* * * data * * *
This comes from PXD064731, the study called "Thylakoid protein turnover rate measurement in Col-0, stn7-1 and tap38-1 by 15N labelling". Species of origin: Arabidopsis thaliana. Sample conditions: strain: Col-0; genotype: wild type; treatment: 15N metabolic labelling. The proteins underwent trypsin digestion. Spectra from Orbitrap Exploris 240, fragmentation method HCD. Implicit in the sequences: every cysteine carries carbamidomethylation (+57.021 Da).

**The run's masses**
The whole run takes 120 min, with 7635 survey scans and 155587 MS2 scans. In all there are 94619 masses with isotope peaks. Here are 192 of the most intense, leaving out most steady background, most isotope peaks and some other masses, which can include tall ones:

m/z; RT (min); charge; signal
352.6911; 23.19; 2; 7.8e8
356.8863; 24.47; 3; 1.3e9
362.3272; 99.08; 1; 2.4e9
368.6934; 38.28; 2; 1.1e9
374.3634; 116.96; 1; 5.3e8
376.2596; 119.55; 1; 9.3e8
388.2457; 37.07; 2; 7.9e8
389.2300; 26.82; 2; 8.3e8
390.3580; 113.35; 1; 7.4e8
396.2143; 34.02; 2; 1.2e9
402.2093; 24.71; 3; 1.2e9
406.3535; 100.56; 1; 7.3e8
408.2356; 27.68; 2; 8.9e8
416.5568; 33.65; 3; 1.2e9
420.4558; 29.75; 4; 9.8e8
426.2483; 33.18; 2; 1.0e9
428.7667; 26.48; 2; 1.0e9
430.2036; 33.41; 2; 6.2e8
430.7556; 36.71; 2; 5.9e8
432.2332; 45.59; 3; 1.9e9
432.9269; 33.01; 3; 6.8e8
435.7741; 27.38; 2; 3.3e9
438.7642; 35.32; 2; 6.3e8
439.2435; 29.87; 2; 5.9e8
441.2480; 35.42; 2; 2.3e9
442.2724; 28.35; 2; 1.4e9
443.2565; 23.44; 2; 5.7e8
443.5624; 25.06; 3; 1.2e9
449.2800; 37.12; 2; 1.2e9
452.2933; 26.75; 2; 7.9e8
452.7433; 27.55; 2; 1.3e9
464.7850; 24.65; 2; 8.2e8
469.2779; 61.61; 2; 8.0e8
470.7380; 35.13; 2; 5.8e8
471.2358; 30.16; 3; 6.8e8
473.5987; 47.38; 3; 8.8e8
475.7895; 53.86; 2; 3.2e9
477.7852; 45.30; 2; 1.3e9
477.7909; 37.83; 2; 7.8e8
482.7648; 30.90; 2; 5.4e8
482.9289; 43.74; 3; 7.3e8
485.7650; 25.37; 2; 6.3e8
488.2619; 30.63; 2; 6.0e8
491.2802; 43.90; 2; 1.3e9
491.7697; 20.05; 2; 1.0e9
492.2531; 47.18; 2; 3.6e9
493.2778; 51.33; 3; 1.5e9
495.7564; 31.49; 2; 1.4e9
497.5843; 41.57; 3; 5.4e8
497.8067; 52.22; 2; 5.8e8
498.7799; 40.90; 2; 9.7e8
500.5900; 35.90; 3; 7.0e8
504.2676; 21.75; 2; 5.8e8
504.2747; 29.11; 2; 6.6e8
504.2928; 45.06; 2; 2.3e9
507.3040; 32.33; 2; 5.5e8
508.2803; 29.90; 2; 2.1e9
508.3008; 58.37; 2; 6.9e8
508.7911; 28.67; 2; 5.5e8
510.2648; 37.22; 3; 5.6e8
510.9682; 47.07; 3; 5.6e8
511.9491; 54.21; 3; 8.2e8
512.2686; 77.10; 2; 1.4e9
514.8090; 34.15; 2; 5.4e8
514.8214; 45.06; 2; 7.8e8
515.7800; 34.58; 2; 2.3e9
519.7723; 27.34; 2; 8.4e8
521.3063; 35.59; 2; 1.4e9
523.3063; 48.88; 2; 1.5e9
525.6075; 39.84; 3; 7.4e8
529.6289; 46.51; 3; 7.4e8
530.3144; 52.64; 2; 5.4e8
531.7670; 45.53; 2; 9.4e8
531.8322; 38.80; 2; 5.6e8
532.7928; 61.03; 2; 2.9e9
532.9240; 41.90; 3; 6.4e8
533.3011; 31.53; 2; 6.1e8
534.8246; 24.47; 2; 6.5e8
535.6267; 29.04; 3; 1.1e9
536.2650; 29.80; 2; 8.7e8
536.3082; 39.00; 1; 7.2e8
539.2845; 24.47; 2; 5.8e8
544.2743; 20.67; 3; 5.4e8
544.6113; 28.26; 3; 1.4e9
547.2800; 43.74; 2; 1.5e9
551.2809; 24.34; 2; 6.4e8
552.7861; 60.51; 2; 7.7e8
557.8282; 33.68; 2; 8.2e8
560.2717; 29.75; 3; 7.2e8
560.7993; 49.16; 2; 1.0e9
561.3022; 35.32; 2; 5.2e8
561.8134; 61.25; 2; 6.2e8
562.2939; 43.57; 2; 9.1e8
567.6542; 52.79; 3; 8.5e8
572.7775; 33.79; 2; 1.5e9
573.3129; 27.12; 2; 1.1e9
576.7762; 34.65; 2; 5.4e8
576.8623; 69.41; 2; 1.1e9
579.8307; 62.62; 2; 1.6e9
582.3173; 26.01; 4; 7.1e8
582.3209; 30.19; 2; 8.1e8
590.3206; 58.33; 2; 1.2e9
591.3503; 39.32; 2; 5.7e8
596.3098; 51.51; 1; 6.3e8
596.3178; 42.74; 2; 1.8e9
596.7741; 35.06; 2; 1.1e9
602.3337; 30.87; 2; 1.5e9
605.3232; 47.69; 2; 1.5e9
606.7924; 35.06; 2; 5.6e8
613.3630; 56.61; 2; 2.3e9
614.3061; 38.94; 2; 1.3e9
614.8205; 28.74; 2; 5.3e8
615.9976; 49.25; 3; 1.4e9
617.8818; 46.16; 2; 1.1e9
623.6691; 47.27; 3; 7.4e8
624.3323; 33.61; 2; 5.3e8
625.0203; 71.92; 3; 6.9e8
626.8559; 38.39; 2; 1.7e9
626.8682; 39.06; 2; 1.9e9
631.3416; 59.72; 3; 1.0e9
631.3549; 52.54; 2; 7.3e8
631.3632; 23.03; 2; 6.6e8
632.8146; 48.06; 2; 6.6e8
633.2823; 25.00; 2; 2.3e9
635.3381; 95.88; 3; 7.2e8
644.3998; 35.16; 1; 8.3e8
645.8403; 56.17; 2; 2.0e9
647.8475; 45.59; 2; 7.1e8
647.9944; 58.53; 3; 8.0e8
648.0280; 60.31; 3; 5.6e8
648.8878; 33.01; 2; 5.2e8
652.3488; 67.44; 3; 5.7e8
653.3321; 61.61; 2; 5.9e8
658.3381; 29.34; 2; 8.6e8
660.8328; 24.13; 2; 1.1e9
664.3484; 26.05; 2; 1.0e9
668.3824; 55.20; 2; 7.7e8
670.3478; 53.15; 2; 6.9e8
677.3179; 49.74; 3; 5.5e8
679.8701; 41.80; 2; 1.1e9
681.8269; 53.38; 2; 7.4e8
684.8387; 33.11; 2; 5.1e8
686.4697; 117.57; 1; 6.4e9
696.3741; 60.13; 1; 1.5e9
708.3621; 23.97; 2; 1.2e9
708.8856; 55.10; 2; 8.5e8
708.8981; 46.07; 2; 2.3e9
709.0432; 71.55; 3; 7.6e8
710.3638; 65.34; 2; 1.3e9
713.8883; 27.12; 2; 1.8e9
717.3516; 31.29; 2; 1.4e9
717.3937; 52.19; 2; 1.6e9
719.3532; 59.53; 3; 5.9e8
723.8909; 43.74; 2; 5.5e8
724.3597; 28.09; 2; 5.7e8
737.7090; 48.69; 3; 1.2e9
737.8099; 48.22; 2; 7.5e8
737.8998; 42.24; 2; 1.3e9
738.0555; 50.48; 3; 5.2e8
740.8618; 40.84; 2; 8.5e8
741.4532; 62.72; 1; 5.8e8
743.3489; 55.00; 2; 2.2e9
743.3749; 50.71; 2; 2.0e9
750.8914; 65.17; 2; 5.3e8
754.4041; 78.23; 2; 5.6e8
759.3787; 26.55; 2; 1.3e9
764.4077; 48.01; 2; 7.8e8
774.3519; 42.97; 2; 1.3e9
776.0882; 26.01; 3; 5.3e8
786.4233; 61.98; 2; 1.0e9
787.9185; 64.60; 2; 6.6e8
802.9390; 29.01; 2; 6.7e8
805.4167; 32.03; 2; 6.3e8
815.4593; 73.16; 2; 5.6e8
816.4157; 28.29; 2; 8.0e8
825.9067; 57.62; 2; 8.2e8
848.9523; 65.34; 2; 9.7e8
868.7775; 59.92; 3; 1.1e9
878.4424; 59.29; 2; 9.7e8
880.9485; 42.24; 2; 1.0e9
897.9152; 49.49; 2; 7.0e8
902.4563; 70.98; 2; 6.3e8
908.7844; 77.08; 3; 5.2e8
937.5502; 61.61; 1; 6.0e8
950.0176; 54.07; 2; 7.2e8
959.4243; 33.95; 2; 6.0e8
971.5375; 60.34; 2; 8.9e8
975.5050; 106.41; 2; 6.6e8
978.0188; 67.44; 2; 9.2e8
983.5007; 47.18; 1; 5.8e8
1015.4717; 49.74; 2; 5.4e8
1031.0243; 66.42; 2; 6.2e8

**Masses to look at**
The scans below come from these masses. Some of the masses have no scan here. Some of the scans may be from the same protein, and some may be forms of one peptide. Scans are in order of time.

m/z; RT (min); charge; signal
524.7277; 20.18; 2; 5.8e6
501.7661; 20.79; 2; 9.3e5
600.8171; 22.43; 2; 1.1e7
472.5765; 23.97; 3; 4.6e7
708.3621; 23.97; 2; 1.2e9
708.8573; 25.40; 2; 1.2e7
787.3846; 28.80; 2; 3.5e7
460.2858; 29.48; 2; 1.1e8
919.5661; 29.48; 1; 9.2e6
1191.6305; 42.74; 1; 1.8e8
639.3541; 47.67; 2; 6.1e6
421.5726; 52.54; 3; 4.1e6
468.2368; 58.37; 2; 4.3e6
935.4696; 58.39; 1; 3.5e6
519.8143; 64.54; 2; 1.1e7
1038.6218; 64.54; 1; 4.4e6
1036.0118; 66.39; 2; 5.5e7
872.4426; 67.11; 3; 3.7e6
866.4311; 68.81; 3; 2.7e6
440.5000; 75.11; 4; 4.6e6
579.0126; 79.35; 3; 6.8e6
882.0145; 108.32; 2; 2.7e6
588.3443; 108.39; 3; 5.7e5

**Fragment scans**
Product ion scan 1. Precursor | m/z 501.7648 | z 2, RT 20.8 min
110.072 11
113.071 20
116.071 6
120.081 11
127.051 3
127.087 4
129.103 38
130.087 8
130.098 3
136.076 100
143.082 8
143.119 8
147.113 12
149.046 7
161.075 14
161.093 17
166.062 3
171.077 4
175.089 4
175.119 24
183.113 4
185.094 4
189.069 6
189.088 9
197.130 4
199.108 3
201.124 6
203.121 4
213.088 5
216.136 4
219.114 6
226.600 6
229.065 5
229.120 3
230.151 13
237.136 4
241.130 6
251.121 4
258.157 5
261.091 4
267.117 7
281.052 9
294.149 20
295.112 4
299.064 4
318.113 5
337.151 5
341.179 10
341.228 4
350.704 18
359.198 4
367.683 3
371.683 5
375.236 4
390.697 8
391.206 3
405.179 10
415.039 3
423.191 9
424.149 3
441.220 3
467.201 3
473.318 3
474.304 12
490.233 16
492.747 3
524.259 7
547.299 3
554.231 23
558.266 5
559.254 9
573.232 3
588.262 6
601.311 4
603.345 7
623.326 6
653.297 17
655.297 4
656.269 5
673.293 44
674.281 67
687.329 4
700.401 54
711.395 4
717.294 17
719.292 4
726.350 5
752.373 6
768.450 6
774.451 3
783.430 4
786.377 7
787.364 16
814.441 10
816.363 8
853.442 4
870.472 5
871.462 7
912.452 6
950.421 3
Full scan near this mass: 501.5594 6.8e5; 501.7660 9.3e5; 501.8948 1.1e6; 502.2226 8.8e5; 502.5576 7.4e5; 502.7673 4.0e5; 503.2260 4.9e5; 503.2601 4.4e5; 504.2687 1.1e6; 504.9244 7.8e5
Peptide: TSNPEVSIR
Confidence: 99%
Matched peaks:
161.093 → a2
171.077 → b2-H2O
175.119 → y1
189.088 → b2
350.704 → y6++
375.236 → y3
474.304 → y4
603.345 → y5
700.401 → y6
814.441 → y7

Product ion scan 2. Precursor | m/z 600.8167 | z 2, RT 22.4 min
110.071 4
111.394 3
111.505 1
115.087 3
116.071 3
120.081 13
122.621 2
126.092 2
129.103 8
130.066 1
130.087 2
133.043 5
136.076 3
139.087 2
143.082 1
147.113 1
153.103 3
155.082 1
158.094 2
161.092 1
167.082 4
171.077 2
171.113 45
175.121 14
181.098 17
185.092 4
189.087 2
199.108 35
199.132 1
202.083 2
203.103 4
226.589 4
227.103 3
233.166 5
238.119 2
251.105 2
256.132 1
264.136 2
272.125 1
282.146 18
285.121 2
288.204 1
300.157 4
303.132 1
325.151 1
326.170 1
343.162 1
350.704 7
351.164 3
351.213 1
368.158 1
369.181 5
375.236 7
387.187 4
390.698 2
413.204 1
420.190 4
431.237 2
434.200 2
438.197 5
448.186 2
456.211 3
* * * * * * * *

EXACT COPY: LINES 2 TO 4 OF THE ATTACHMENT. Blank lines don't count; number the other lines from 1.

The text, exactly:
**The run's masses**
The whole run takes 120 min, with 7635 survey scans and 155587 MS2 scans. In all there are 94619 masses with isotope peaks. Here are 192 of the most intense, leaving out most steady background, most isotope peaks and some other masses, which can include tall ones:

m/z; RT (min); charge; signal